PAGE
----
The Court's opinion on the issue was obiter, as in this case the employer's own rules expressly allowed legal representation. See our Public Law ebulletin for further details. The decision is being appealed. (Kulkarni v Milton Keynes Hospital, CA).  

TUPE: application to pre-pack administrations

Earlier this year the EAT suggested that TUPE may not apply to transfer employees on a pre-pack administration. The transfer provisions do not apply to insolvency proceedings begun with a view to liquidation; the EAT thought this could apply where an administrator believed that it was not possible to rescue the company as a going concern and took immediate steps to sell company assets (see our January 2009 ebulletin).

On appeal the Court of Appeal has decided the case on a different point, but it is reported to have doubted whether the EAT approach to TUPE was correct. The judgment is not yet publicly available; we will update you further when it is published. (Oakland v Wellswood, CA)

New legislation

  • Regulations in force from 1 October 2009 allow local authorities to impose a levy on the amount of workplace car parking provided by employers. The government does not expect any levies to be collected before April 2012, giving employers time to review whether employees have express or implied contractual rights to workplace parking.
  • The statutory minimum wage for apprentices increased from £80 to £95 a week from 1 August 2009.

Legislative proposals/consultations

  • A consultation paper from the Equality and Human Rights Commission (EHRC) sets out options for gender pay reporting by private sector employers with at least 250 employees. Any proposals adopted will be voluntary, although the government has warned that it will use its power under the Equality Bill to require reports should there be insufficient progress on voluntary reporting by 2013. The consultation ends on 28 October 2009.
  • The EHRC has also published the results of its inquiry into the gender pay gap in the finance sector. It found an 80% gender pay gap for performance related pay and 55% for gross salary. It will now work to develop targeted solutions to the inequalities identified.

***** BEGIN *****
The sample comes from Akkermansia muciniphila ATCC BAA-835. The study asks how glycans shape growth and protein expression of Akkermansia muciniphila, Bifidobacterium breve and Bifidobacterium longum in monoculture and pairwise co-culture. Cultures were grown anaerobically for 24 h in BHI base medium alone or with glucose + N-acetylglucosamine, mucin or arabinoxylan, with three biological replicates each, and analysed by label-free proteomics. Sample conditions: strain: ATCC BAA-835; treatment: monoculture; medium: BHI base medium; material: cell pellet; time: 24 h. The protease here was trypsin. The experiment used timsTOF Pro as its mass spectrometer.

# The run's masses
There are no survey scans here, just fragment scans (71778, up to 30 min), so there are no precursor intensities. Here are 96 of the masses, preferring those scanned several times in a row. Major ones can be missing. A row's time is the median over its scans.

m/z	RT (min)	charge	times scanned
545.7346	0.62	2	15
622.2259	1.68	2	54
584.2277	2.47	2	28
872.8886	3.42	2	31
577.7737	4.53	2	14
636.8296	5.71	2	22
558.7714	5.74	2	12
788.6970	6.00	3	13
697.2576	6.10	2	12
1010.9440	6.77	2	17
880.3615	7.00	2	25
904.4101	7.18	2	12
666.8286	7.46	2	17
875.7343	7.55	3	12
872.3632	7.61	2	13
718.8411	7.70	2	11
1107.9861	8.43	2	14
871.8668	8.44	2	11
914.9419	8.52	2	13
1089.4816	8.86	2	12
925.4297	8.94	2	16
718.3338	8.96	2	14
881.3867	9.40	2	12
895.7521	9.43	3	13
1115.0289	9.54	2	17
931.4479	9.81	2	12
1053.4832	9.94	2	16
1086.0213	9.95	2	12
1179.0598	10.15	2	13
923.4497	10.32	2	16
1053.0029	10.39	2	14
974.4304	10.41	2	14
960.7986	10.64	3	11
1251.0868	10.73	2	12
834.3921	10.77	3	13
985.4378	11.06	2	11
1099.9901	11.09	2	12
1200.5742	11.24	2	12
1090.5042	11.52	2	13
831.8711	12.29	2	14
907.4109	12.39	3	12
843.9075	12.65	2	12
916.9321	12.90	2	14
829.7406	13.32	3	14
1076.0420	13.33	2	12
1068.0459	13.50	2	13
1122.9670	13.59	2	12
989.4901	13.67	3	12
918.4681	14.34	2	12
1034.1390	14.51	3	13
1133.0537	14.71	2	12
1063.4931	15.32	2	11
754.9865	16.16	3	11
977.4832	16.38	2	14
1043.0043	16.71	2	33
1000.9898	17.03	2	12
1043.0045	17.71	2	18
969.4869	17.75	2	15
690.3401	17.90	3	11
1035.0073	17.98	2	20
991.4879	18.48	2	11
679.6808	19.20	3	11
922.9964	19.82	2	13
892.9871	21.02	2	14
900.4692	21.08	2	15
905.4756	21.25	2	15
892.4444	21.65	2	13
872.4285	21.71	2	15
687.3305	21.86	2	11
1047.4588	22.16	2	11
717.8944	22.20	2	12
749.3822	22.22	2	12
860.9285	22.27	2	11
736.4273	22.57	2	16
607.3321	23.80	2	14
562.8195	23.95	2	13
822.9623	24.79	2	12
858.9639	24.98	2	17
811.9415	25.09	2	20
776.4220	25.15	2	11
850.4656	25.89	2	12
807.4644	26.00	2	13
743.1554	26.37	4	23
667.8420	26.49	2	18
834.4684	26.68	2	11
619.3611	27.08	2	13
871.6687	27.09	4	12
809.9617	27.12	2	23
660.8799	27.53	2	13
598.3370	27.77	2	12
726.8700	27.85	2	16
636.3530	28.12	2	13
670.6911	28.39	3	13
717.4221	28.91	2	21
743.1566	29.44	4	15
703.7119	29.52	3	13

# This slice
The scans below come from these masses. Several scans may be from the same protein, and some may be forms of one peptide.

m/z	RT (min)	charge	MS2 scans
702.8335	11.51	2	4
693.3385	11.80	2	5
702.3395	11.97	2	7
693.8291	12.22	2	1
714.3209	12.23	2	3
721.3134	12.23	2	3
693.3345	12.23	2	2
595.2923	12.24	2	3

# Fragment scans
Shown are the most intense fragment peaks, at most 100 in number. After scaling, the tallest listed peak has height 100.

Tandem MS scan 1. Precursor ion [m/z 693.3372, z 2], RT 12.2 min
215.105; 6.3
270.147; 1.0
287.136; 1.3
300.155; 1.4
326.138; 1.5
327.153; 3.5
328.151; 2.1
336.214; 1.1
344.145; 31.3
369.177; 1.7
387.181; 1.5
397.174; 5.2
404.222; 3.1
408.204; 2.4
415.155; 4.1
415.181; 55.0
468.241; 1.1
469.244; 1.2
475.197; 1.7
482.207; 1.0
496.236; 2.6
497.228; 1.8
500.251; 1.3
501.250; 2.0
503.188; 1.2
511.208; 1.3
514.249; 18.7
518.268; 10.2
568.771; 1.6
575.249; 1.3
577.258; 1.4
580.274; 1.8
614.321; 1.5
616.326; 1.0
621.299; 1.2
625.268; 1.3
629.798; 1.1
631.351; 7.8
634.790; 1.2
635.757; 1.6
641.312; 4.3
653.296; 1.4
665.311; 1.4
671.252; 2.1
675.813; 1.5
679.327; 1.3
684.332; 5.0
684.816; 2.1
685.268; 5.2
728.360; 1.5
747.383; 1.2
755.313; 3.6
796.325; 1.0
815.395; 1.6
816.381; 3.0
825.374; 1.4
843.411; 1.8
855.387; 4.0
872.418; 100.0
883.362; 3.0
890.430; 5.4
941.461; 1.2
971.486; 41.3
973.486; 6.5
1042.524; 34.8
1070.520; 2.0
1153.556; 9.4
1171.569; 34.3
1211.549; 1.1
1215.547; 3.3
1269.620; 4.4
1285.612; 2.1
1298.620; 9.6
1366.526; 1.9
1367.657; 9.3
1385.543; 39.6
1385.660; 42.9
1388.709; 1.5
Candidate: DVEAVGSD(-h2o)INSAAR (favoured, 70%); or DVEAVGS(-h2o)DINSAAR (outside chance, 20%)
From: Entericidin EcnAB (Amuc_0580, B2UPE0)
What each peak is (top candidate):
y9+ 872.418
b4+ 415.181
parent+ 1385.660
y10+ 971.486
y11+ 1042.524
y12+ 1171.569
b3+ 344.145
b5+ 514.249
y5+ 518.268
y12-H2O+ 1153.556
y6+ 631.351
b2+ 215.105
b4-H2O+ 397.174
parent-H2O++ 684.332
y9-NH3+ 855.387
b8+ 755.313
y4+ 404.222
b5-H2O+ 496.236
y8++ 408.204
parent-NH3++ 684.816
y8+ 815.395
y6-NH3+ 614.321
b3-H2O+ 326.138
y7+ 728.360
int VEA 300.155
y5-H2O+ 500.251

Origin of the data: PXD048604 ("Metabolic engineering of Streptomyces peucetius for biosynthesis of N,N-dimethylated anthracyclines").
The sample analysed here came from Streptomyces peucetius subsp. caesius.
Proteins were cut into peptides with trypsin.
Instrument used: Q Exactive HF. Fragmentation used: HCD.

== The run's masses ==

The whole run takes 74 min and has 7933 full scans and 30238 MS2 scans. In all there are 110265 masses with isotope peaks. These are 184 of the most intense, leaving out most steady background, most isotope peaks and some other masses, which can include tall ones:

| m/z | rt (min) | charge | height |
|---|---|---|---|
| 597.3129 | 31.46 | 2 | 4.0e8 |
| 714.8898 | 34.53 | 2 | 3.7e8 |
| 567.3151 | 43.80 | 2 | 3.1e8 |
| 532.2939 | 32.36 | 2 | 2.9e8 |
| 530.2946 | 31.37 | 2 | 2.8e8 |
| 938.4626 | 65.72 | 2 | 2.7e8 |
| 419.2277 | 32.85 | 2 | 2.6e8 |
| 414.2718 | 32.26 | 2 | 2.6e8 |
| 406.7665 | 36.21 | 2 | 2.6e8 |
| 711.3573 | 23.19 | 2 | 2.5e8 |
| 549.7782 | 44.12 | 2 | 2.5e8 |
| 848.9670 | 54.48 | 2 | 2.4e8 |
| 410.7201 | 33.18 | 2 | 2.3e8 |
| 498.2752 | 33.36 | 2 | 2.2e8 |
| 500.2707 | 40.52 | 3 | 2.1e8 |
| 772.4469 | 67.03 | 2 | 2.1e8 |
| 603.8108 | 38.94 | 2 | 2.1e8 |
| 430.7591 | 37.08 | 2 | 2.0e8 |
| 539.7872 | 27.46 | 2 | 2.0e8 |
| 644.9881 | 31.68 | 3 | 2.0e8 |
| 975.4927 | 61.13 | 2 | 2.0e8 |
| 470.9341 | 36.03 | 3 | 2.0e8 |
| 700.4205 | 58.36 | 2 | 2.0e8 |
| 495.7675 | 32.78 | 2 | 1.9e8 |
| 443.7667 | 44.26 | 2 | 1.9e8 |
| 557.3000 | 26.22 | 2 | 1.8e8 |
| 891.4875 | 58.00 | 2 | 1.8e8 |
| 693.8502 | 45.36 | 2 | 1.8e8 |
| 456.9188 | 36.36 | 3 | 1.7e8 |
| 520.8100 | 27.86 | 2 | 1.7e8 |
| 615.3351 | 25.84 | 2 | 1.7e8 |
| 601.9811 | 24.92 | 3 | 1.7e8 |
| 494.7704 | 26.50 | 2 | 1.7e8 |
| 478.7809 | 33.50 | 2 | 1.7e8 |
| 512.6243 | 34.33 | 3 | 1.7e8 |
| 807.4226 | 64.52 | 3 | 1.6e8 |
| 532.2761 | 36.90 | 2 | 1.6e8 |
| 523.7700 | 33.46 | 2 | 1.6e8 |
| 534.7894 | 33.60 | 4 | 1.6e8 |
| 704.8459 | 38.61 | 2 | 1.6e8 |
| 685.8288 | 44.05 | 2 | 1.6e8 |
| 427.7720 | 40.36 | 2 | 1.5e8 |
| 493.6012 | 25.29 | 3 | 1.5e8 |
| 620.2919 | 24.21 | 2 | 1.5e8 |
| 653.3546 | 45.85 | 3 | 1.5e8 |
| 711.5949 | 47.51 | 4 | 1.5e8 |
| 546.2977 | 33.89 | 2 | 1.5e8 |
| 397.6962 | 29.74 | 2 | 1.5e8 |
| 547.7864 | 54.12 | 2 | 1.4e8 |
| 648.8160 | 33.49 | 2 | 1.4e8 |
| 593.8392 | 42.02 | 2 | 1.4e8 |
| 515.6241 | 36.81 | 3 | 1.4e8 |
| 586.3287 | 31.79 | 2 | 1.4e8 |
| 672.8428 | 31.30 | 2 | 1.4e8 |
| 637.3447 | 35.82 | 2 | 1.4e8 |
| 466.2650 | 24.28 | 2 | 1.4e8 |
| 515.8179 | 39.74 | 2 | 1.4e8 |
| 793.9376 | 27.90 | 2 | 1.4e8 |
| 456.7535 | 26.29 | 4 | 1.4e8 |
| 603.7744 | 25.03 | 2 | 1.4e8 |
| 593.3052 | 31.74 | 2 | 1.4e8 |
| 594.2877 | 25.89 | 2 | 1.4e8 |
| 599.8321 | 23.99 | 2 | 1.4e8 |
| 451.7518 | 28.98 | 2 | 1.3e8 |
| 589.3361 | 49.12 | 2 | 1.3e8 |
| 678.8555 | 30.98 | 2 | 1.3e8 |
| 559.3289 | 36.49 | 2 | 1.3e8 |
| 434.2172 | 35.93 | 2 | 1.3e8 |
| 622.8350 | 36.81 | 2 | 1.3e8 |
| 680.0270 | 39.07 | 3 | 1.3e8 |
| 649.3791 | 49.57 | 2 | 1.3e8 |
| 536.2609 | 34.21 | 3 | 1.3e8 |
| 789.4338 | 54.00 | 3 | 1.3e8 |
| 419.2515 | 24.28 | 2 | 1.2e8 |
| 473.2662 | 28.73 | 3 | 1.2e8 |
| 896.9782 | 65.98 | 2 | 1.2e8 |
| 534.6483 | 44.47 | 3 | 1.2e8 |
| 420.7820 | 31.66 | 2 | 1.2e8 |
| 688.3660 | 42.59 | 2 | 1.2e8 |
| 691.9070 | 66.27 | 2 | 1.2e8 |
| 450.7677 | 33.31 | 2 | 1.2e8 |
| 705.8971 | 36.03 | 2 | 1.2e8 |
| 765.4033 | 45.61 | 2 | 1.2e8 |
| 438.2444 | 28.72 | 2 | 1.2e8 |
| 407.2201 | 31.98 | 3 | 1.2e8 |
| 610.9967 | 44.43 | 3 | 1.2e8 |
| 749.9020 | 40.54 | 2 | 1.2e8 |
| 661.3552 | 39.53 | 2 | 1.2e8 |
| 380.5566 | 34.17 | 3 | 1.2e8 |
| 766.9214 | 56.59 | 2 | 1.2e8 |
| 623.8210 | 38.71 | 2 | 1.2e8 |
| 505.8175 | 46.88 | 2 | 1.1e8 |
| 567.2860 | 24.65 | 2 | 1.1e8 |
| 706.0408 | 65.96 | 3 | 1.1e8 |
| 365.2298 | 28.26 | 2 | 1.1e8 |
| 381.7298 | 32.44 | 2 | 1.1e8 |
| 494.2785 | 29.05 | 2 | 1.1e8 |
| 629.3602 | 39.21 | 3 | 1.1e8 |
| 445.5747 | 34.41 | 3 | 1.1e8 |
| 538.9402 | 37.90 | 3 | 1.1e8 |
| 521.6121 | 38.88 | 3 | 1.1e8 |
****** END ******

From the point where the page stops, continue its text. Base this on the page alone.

• Following an MP's proposed amendment to the Equality Bill to require selection for interview to be carried out on an anonymous basis, the government has indicated that it will look at the issue once it has the results of its current investigation. It has sent out 3000 applications with false names to test whether the use of names facilitates unlawful discrimination.
  • EU proposals to increase parental leave from 3 to 4 months and extend parental leave rights to workers have been adopted by the European Commission and will now be considered by the Council of Ministers.
  • The FSA has published a Remuneration Code applicable to 26 large UK financial institutions from January 2010 -see our Corporate ebulletin for further details.
  • The government is consulting until 12 October on proposals to treat more construction workers as receiving employment income for tax purposes – details here.
  • The government is consulting until 13 October on its forthcoming review of rules on UK domestic drivers' hours – details here.
  • The government has rejected proposals for a generic right of collective action, but has left the door open for it to be adopted in individual sectors. There are reports that government research recommends piloting collective actions in equal pay claims. See our Litigation ebulletin for further details.